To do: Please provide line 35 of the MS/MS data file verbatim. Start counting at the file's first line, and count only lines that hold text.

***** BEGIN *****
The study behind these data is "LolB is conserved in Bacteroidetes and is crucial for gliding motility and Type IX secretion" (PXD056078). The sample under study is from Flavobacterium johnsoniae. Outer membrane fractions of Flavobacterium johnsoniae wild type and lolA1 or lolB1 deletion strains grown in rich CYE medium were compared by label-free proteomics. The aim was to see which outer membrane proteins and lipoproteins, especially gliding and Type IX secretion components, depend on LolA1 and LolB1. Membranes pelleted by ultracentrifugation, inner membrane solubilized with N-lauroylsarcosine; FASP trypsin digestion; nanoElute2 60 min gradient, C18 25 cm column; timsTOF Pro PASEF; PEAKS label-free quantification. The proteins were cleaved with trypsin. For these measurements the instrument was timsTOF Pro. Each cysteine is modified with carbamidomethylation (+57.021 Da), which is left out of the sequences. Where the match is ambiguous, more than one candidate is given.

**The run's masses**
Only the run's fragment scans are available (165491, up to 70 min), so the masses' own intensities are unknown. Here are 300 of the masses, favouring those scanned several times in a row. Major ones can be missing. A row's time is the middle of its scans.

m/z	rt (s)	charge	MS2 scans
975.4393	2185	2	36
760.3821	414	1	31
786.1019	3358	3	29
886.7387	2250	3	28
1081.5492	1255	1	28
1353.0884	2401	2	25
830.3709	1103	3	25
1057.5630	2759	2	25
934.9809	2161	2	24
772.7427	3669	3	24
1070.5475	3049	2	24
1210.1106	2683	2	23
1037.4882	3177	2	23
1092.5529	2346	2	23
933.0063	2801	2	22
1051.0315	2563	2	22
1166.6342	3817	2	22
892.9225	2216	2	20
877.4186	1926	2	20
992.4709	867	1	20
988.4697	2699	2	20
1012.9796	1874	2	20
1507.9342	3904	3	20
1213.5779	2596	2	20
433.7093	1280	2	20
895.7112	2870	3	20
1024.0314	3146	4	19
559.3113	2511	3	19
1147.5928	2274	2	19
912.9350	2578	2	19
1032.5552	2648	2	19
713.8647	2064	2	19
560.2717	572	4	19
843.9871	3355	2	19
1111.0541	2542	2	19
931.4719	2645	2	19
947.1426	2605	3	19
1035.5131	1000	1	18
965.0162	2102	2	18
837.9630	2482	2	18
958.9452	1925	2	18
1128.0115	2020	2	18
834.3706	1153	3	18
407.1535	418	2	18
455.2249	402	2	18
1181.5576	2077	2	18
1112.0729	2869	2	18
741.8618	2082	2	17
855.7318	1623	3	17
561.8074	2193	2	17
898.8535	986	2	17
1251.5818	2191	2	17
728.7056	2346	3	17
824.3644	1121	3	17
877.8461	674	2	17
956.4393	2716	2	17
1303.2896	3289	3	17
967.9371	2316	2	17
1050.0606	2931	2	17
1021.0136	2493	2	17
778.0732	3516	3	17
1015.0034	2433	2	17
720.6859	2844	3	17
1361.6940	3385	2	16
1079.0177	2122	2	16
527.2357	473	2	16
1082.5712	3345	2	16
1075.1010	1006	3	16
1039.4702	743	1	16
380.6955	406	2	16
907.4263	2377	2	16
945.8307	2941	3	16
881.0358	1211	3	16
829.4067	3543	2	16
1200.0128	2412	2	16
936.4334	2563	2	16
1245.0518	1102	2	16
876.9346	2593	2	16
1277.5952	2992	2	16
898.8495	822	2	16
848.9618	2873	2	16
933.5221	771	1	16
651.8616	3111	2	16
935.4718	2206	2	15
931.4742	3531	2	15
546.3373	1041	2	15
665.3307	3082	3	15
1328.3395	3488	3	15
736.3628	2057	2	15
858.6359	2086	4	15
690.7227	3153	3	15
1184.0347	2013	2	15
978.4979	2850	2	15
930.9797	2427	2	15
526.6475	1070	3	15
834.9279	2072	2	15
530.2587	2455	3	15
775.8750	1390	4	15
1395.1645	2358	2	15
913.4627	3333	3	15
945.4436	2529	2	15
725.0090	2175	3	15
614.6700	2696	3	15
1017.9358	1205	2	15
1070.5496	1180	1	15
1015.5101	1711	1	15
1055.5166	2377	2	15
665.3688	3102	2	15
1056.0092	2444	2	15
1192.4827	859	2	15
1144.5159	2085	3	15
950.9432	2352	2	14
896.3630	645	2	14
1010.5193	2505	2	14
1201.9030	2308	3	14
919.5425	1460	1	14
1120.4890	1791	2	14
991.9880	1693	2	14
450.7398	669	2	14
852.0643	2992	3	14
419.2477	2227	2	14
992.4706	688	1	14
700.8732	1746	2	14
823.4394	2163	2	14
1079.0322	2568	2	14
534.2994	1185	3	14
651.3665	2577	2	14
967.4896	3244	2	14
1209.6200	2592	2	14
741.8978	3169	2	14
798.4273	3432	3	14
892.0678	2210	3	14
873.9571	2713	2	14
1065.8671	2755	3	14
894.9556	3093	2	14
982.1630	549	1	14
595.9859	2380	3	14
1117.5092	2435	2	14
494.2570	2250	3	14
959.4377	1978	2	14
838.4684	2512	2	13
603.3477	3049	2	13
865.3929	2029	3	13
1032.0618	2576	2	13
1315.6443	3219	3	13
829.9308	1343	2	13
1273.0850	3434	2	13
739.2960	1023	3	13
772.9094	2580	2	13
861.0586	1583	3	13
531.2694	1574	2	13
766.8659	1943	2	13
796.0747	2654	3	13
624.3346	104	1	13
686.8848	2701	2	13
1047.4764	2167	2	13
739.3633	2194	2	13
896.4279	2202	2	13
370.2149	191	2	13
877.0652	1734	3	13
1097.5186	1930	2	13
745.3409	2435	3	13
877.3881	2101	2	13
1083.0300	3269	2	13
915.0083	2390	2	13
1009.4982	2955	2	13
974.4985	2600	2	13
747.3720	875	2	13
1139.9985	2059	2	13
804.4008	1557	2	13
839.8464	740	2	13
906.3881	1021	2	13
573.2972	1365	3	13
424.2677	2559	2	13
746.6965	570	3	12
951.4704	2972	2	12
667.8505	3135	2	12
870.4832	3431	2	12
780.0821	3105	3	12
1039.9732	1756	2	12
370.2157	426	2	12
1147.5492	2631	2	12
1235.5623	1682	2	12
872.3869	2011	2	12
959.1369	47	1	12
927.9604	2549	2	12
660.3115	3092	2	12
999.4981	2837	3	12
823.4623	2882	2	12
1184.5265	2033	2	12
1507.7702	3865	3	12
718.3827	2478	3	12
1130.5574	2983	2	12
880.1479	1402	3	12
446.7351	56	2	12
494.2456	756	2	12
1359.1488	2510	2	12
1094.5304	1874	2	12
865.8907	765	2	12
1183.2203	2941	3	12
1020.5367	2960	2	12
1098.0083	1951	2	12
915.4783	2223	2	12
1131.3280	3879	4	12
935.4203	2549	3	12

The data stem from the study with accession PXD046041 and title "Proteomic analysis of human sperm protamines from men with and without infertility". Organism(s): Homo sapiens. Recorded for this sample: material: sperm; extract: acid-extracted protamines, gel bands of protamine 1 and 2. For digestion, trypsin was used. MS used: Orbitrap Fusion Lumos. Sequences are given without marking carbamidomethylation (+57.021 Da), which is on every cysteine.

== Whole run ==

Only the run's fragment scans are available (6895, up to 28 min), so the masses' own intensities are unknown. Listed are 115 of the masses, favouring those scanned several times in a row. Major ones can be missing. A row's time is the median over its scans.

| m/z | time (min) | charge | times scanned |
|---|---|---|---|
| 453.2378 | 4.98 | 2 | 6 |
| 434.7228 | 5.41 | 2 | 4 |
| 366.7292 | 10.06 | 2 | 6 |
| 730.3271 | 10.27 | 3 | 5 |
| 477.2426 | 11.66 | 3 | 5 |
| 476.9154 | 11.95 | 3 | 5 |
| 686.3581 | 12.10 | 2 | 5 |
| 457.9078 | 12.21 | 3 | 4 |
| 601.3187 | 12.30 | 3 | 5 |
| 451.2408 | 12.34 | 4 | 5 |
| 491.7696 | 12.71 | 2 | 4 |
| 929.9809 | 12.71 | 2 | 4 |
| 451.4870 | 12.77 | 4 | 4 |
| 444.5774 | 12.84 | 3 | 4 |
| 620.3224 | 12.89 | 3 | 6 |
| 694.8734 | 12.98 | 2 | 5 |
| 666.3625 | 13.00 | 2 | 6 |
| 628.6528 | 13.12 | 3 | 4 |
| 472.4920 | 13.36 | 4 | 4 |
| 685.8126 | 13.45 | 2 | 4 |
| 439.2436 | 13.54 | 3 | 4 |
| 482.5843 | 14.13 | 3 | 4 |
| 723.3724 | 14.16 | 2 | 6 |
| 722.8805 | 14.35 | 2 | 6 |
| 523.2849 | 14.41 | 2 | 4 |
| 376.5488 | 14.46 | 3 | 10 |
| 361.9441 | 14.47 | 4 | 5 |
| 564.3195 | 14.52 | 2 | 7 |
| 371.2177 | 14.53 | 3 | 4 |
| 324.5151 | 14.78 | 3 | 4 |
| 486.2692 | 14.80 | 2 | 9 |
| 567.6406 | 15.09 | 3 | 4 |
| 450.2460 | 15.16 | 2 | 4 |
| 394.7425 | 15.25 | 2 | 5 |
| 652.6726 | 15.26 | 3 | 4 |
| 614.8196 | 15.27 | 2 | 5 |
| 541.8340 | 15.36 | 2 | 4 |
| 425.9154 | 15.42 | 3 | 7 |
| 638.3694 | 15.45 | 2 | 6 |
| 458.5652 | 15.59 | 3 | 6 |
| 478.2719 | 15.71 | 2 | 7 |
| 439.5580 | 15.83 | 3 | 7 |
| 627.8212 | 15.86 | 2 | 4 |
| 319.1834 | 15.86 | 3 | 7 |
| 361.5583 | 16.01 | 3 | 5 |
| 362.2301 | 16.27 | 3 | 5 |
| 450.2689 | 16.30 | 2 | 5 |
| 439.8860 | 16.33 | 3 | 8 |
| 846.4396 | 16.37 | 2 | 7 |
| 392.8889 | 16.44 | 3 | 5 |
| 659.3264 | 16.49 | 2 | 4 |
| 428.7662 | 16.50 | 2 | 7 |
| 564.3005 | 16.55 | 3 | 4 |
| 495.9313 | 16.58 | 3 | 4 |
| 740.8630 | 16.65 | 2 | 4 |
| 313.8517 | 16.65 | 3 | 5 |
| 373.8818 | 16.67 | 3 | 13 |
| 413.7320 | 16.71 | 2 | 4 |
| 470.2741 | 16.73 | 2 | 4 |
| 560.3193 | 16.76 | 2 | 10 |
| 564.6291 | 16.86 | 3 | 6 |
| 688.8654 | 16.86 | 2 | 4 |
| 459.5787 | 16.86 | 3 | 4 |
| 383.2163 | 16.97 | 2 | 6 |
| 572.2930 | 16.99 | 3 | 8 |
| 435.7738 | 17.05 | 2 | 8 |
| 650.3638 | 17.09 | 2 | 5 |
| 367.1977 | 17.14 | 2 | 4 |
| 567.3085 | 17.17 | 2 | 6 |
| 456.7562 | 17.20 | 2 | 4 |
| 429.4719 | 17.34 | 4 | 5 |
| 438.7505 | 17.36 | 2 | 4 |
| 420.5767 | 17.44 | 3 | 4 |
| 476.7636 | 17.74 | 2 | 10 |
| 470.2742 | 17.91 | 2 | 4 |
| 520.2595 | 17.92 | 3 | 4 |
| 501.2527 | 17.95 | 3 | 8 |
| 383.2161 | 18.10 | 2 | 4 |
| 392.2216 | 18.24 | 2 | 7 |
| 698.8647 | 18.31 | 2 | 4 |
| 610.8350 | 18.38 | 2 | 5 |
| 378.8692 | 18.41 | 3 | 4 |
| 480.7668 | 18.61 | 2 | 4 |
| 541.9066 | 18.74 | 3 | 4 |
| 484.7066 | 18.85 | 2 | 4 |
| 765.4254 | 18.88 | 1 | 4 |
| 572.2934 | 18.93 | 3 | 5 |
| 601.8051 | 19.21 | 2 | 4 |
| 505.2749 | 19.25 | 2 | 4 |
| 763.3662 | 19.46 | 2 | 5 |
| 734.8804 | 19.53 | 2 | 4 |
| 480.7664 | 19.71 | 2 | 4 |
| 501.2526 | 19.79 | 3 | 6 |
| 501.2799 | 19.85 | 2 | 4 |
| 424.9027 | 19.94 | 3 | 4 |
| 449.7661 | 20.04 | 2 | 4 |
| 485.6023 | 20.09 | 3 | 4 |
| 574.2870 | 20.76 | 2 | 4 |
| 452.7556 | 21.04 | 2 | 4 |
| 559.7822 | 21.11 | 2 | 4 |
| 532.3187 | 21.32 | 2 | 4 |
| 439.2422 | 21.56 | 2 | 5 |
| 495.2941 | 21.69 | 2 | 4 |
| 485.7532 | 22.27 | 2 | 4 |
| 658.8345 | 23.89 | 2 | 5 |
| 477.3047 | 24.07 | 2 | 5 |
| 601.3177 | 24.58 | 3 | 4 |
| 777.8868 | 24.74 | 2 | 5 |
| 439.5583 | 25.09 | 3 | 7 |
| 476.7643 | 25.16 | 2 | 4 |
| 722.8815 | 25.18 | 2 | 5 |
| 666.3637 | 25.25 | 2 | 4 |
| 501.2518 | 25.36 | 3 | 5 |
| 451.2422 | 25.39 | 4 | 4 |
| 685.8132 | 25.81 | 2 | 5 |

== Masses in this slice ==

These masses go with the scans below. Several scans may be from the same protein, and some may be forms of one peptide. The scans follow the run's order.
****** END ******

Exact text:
1032.5552	2648	2	19